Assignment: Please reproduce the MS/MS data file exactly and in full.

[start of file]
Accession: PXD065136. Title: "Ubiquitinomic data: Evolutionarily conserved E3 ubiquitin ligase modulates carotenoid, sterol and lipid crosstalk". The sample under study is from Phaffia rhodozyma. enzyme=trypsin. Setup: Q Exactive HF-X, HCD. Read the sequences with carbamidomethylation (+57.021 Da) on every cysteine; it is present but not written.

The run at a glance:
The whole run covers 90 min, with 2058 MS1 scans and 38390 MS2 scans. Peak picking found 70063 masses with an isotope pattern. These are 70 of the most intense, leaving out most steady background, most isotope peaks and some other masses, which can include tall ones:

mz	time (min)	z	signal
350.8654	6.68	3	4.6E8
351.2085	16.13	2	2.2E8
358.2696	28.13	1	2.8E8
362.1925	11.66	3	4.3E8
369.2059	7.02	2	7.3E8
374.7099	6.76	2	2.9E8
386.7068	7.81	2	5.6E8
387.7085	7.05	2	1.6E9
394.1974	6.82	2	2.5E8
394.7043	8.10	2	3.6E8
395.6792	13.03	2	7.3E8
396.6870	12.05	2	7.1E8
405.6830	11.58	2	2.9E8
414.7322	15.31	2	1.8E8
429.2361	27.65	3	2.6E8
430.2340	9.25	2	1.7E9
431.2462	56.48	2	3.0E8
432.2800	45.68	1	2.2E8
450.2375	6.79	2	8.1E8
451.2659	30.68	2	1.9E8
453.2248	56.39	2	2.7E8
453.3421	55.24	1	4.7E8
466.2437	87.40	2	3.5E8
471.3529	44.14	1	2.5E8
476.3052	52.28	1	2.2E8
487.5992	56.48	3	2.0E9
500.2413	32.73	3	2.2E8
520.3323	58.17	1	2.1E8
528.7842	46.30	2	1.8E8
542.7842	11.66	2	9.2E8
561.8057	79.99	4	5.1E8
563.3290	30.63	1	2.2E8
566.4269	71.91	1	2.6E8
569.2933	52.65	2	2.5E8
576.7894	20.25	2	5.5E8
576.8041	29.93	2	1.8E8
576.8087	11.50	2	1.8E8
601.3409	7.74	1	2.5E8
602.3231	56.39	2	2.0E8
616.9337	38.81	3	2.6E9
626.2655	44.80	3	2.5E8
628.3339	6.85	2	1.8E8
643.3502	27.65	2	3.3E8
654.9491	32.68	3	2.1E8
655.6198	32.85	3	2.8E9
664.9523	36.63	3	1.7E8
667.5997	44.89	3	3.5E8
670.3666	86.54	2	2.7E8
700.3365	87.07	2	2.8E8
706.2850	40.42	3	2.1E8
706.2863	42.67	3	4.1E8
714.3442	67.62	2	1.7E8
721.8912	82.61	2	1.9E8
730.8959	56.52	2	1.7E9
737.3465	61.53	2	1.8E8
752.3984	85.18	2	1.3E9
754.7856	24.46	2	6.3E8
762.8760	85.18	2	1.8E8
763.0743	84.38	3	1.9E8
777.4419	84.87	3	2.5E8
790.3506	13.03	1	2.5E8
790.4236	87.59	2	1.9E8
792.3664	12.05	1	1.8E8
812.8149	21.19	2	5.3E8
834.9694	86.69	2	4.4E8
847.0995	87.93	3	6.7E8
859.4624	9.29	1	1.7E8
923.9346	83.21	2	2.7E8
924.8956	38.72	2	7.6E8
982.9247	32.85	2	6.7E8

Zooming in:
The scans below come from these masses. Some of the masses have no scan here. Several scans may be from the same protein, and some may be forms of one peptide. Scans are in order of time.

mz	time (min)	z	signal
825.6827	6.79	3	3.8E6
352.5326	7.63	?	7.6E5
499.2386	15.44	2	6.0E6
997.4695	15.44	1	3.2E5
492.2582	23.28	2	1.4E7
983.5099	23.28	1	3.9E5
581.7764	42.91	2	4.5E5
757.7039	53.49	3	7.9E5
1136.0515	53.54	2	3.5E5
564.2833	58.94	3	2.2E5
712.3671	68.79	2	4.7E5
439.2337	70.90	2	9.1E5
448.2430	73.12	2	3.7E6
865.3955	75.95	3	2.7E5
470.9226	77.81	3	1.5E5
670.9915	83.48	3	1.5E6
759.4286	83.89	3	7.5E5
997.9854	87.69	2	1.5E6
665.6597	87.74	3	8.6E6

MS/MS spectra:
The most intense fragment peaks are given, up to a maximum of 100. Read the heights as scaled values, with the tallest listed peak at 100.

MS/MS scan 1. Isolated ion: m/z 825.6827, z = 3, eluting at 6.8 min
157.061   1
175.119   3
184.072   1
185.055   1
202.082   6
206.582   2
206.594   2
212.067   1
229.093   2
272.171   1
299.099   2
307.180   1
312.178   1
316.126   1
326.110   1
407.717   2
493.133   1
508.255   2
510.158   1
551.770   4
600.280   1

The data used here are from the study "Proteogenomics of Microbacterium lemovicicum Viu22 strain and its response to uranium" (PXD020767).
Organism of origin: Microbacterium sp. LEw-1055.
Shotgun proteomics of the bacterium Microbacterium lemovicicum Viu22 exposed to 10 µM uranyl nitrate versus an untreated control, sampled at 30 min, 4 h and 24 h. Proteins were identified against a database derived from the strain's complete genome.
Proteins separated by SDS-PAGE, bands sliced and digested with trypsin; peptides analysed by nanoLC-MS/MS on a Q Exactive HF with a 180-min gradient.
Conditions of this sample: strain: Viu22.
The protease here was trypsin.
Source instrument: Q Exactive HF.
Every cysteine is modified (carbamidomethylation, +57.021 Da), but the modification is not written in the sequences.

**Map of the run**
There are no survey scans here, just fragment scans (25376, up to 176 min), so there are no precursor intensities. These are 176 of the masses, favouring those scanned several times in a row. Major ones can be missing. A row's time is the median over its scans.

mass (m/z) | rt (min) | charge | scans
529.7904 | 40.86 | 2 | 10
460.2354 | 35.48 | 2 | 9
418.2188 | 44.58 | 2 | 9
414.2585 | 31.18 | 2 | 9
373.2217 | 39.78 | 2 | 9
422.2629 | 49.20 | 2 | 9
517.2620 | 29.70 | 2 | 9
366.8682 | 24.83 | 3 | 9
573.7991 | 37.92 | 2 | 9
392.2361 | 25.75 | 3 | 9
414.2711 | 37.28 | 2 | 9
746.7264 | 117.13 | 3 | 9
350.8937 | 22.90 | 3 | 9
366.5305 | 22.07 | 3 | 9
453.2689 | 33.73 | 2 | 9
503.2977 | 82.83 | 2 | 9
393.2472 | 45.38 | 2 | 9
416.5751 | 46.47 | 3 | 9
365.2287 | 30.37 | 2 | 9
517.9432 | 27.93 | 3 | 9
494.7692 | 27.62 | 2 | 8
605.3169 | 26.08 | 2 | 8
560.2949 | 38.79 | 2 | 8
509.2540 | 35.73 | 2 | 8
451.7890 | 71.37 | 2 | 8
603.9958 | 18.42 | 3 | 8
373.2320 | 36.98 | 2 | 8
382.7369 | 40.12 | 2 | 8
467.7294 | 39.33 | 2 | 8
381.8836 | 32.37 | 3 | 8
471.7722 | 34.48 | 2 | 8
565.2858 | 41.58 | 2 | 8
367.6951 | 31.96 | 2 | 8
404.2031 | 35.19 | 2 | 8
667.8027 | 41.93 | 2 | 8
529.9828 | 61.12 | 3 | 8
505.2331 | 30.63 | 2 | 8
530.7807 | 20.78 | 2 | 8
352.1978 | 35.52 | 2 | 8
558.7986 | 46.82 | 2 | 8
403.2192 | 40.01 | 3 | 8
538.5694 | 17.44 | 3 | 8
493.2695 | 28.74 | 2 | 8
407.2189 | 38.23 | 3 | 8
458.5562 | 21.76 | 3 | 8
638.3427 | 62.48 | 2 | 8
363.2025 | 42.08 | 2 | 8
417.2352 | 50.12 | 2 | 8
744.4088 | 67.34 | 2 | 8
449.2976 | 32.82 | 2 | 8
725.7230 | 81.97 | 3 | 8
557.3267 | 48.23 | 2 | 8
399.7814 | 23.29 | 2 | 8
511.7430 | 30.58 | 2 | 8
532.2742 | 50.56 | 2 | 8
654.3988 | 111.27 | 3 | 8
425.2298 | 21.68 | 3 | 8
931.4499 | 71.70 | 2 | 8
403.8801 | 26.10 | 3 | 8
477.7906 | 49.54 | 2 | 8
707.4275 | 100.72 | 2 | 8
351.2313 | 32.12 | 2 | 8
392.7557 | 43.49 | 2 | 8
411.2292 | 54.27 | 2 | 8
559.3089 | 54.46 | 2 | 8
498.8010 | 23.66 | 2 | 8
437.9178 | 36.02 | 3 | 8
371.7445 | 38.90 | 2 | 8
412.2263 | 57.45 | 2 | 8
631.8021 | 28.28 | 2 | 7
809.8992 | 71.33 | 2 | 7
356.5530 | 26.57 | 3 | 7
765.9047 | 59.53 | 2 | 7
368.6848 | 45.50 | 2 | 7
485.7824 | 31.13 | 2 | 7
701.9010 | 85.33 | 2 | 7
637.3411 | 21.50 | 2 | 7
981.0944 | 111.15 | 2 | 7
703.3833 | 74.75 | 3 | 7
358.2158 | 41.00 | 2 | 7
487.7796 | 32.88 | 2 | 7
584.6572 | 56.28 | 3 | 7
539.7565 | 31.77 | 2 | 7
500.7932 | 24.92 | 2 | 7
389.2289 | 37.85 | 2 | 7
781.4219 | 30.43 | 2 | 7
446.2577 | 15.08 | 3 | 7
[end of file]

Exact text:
Accession: PXD065136. Title: "Ubiquitinomic data: Evolutionarily conserved E3 ubiquitin ligase modulates carotenoid, sterol and lipid crosstalk". The sample under study is from Phaffia rhodozyma. enzyme=trypsin. Setup: Q Exactive HF-X, HCD. Read the sequences with carbamidomethylation (+57.021 Da) on every cysteine; it is present but not written.

The run at a glance:
The whole run covers 90 min, with 2058 MS1 scans and 38390 MS2 scans. Peak picking found 70063 masses with an isotope pattern. These are 70 of the most intense, leaving out most steady background, most isotope peaks and some other masses, which can include tall ones:

mz	time (min)	z	signal
350.8654	6.68	3	4.6E8
351.2085	16.13	2	2.2E8
358.2696	28.13	1	2.8E8
362.1925	11.66	3	4.3E8
369.2059	7.02	2	7.3E8
374.7099	6.76	2	2.9E8
386.7068	7.81	2	5.6E8
387.7085	7.05	2	1.6E9
394.1974	6.82	2	2.5E8
394.7043	8.10	2	3.6E8
395.6792	13.03	2	7.3E8
396.6870	12.05	2	7.1E8
405.6830	11.58	2	2.9E8
414.7322	15.31	2	1.8E8
429.2361	27.65	3	2.6E8
430.2340	9.25	2	1.7E9
431.2462	56.48	2	3.0E8
432.2800	45.68	1	2.2E8
450.2375	6.79	2	8.1E8
451.2659	30.68	2	1.9E8
453.2248	56.39	2	2.7E8
453.3421	55.24	1	4.7E8
466.2437	87.40	2	3.5E8
471.3529	44.14	1	2.5E8
476.3052	52.28	1	2.2E8
487.5992	56.48	3	2.0E9
500.2413	32.73	3	2.2E8
520.3323	58.17	1	2.1E8
528.7842	46.30	2	1.8E8
542.7842	11.66	2	9.2E8
561.8057	79.99	4	5.1E8
563.3290	30.63	1	2.2E8
566.4269	71.91	1	2.6E8
569.2933	52.65	2	2.5E8
576.7894	20.25	2	5.5E8
576.8041	29.93	2	1.8E8
576.8087	11.50	2	1.8E8
601.3409	7.74	1	2.5E8
602.3231	56.39	2	2.0E8
616.9337	38.81	3	2.6E9
626.2655	44.80	3	2.5E8
628.3339	6.85	2	1.8E8
643.3502	27.65	2	3.3E8
654.9491	32.68	3	2.1E8
655.6198	32.85	3	2.8E9
664.9523	36.63	3	1.7E8
667.5997	44.89	3	3.5E8
670.3666	86.54	2	2.7E8
700.3365	87.07	2	2.8E8
706.2850	40.42	3	2.1E8
706.2863	42.67	3	4.1E8
714.3442	67.62	2	1.7E8
721.8912	82.61	2	1.9E8
730.8959	56.52	2	1.7E9
737.3465	61.53	2	1.8E8
752.3984	85.18	2	1.3E9
754.7856	24.46	2	6.3E8
762.8760	85.18	2	1.8E8
763.0743	84.38	3	1.9E8
777.4419	84.87	3	2.5E8
790.3506	13.03	1	2.5E8
790.4236	87.59	2	1.9E8
792.3664	12.05	1	1.8E8
812.8149	21.19	2	5.3E8
834.9694	86.69	2	4.4E8
847.0995	87.93	3	6.7E8
859.4624	9.29	1	1.7E8
923.9346	83.21	2	2.7E8
924.8956	38.72	2	7.6E8
982.9247	32.85	2	6.7E8

Zooming in:
The scans below come from these masses. Some of the masses have no scan here. Several scans may be from the same protein, and some may be forms of one peptide. Scans are in order of time.

mz	time (min)	z	signal
825.6827	6.79	3	3.8E6
352.5326	7.63	?	7.6E5
499.2386	15.44	2	6.0E6
997.4695	15.44	1	3.2E5
492.2582	23.28	2	1.4E7
983.5099	23.28	1	3.9E5
581.7764	42.91	2	4.5E5
757.7039	53.49	3	7.9E5
1136.0515	53.54	2	3.5E5
564.2833	58.94	3	2.2E5
712.3671	68.79	2	4.7E5
439.2337	70.90	2	9.1E5
448.2430	73.12	2	3.7E6
865.3955	75.95	3	2.7E5
470.9226	77.81	3	1.5E5
670.9915	83.48	3	1.5E6
759.4286	83.89	3	7.5E5
997.9854	87.69	2	1.5E6
665.6597	87.74	3	8.6E6

MS/MS spectra:
The most intense fragment peaks are given, up to a maximum of 100. Read the heights as scaled values, with the tallest listed peak at 100.

MS/MS scan 1. Isolated ion: m/z 825.6827, z = 3, eluting at 6.8 min
157.061   1
175.119   3
184.072   1
185.055   1
202.082   6
206.582   2
206.594   2
212.067   1
229.093   2
272.171   1
299.099   2
307.180   1
312.178   1
316.126   1
326.110   1
407.717   2
493.133   1
508.255   2
510.158   1
551.770   4
600.280   1

The data used here are from the study "Proteogenomics of Microbacterium lemovicicum Viu22 strain and its response to uranium" (PXD020767).
Organism of origin: Microbacterium sp. LEw-1055.
Shotgun proteomics of the bacterium Microbacterium lemovicicum Viu22 exposed to 10 µM uranyl nitrate versus an untreated control, sampled at 30 min, 4 h and 24 h. Proteins were identified against a database derived from the strain's complete genome.
Proteins separated by SDS-PAGE, bands sliced and digested with trypsin; peptides analysed by nanoLC-MS/MS on a Q Exactive HF with a 180-min gradient.
Conditions of this sample: strain: Viu22.
The protease here was trypsin.
Source instrument: Q Exactive HF.
Every cysteine is modified (carbamidomethylation, +57.021 Da), but the modification is not written in the sequences.

**Map of the run**
There are no survey scans here, just fragment scans (25376, up to 176 min), so there are no precursor intensities. These are 176 of the masses, favouring those scanned several times in a row. Major ones can be missing. A row's time is the median over its scans.

mass (m/z) | rt (min) | charge | scans
529.7904 | 40.86 | 2 | 10
460.2354 | 35.48 | 2 | 9
418.2188 | 44.58 | 2 | 9
414.2585 | 31.18 | 2 | 9
373.2217 | 39.78 | 2 | 9
422.2629 | 49.20 | 2 | 9
517.2620 | 29.70 | 2 | 9
366.8682 | 24.83 | 3 | 9
573.7991 | 37.92 | 2 | 9
392.2361 | 25.75 | 3 | 9
414.2711 | 37.28 | 2 | 9
746.7264 | 117.13 | 3 | 9
350.8937 | 22.90 | 3 | 9
366.5305 | 22.07 | 3 | 9
453.2689 | 33.73 | 2 | 9
503.2977 | 82.83 | 2 | 9
393.2472 | 45.38 | 2 | 9
416.5751 | 46.47 | 3 | 9
365.2287 | 30.37 | 2 | 9
517.9432 | 27.93 | 3 | 9
494.7692 | 27.62 | 2 | 8
605.3169 | 26.08 | 2 | 8
560.2949 | 38.79 | 2 | 8
509.2540 | 35.73 | 2 | 8
451.7890 | 71.37 | 2 | 8
603.9958 | 18.42 | 3 | 8
373.2320 | 36.98 | 2 | 8
382.7369 | 40.12 | 2 | 8
467.7294 | 39.33 | 2 | 8
381.8836 | 32.37 | 3 | 8
471.7722 | 34.48 | 2 | 8
565.2858 | 41.58 | 2 | 8
367.6951 | 31.96 | 2 | 8
404.2031 | 35.19 | 2 | 8
667.8027 | 41.93 | 2 | 8
529.9828 | 61.12 | 3 | 8
505.2331 | 30.63 | 2 | 8
530.7807 | 20.78 | 2 | 8
352.1978 | 35.52 | 2 | 8
558.7986 | 46.82 | 2 | 8
403.2192 | 40.01 | 3 | 8
538.5694 | 17.44 | 3 | 8
493.2695 | 28.74 | 2 | 8
407.2189 | 38.23 | 3 | 8
458.5562 | 21.76 | 3 | 8
638.3427 | 62.48 | 2 | 8
363.2025 | 42.08 | 2 | 8
417.2352 | 50.12 | 2 | 8
744.4088 | 67.34 | 2 | 8
449.2976 | 32.82 | 2 | 8
725.7230 | 81.97 | 3 | 8
557.3267 | 48.23 | 2 | 8
399.7814 | 23.29 | 2 | 8
511.7430 | 30.58 | 2 | 8
532.2742 | 50.56 | 2 | 8
654.3988 | 111.27 | 3 | 8
425.2298 | 21.68 | 3 | 8
931.4499 | 71.70 | 2 | 8
403.8801 | 26.10 | 3 | 8
477.7906 | 49.54 | 2 | 8
707.4275 | 100.72 | 2 | 8
351.2313 | 32.12 | 2 | 8
392.7557 | 43.49 | 2 | 8
411.2292 | 54.27 | 2 | 8
559.3089 | 54.46 | 2 | 8
498.8010 | 23.66 | 2 | 8
437.9178 | 36.02 | 3 | 8
371.7445 | 38.90 | 2 | 8
412.2263 | 57.45 | 2 | 8
631.8021 | 28.28 | 2 | 7
809.8992 | 71.33 | 2 | 7
356.5530 | 26.57 | 3 | 7
765.9047 | 59.53 | 2 | 7
368.6848 | 45.50 | 2 | 7
485.7824 | 31.13 | 2 | 7
701.9010 | 85.33 | 2 | 7
637.3411 | 21.50 | 2 | 7
981.0944 | 111.15 | 2 | 7
703.3833 | 74.75 | 3 | 7
358.2158 | 41.00 | 2 | 7
487.7796 | 32.88 | 2 | 7
584.6572 | 56.28 | 3 | 7
539.7565 | 31.77 | 2 | 7
500.7932 | 24.92 | 2 | 7
389.2289 | 37.85 | 2 | 7
781.4219 | 30.43 | 2 | 7
446.2577 | 15.08 | 3 | 7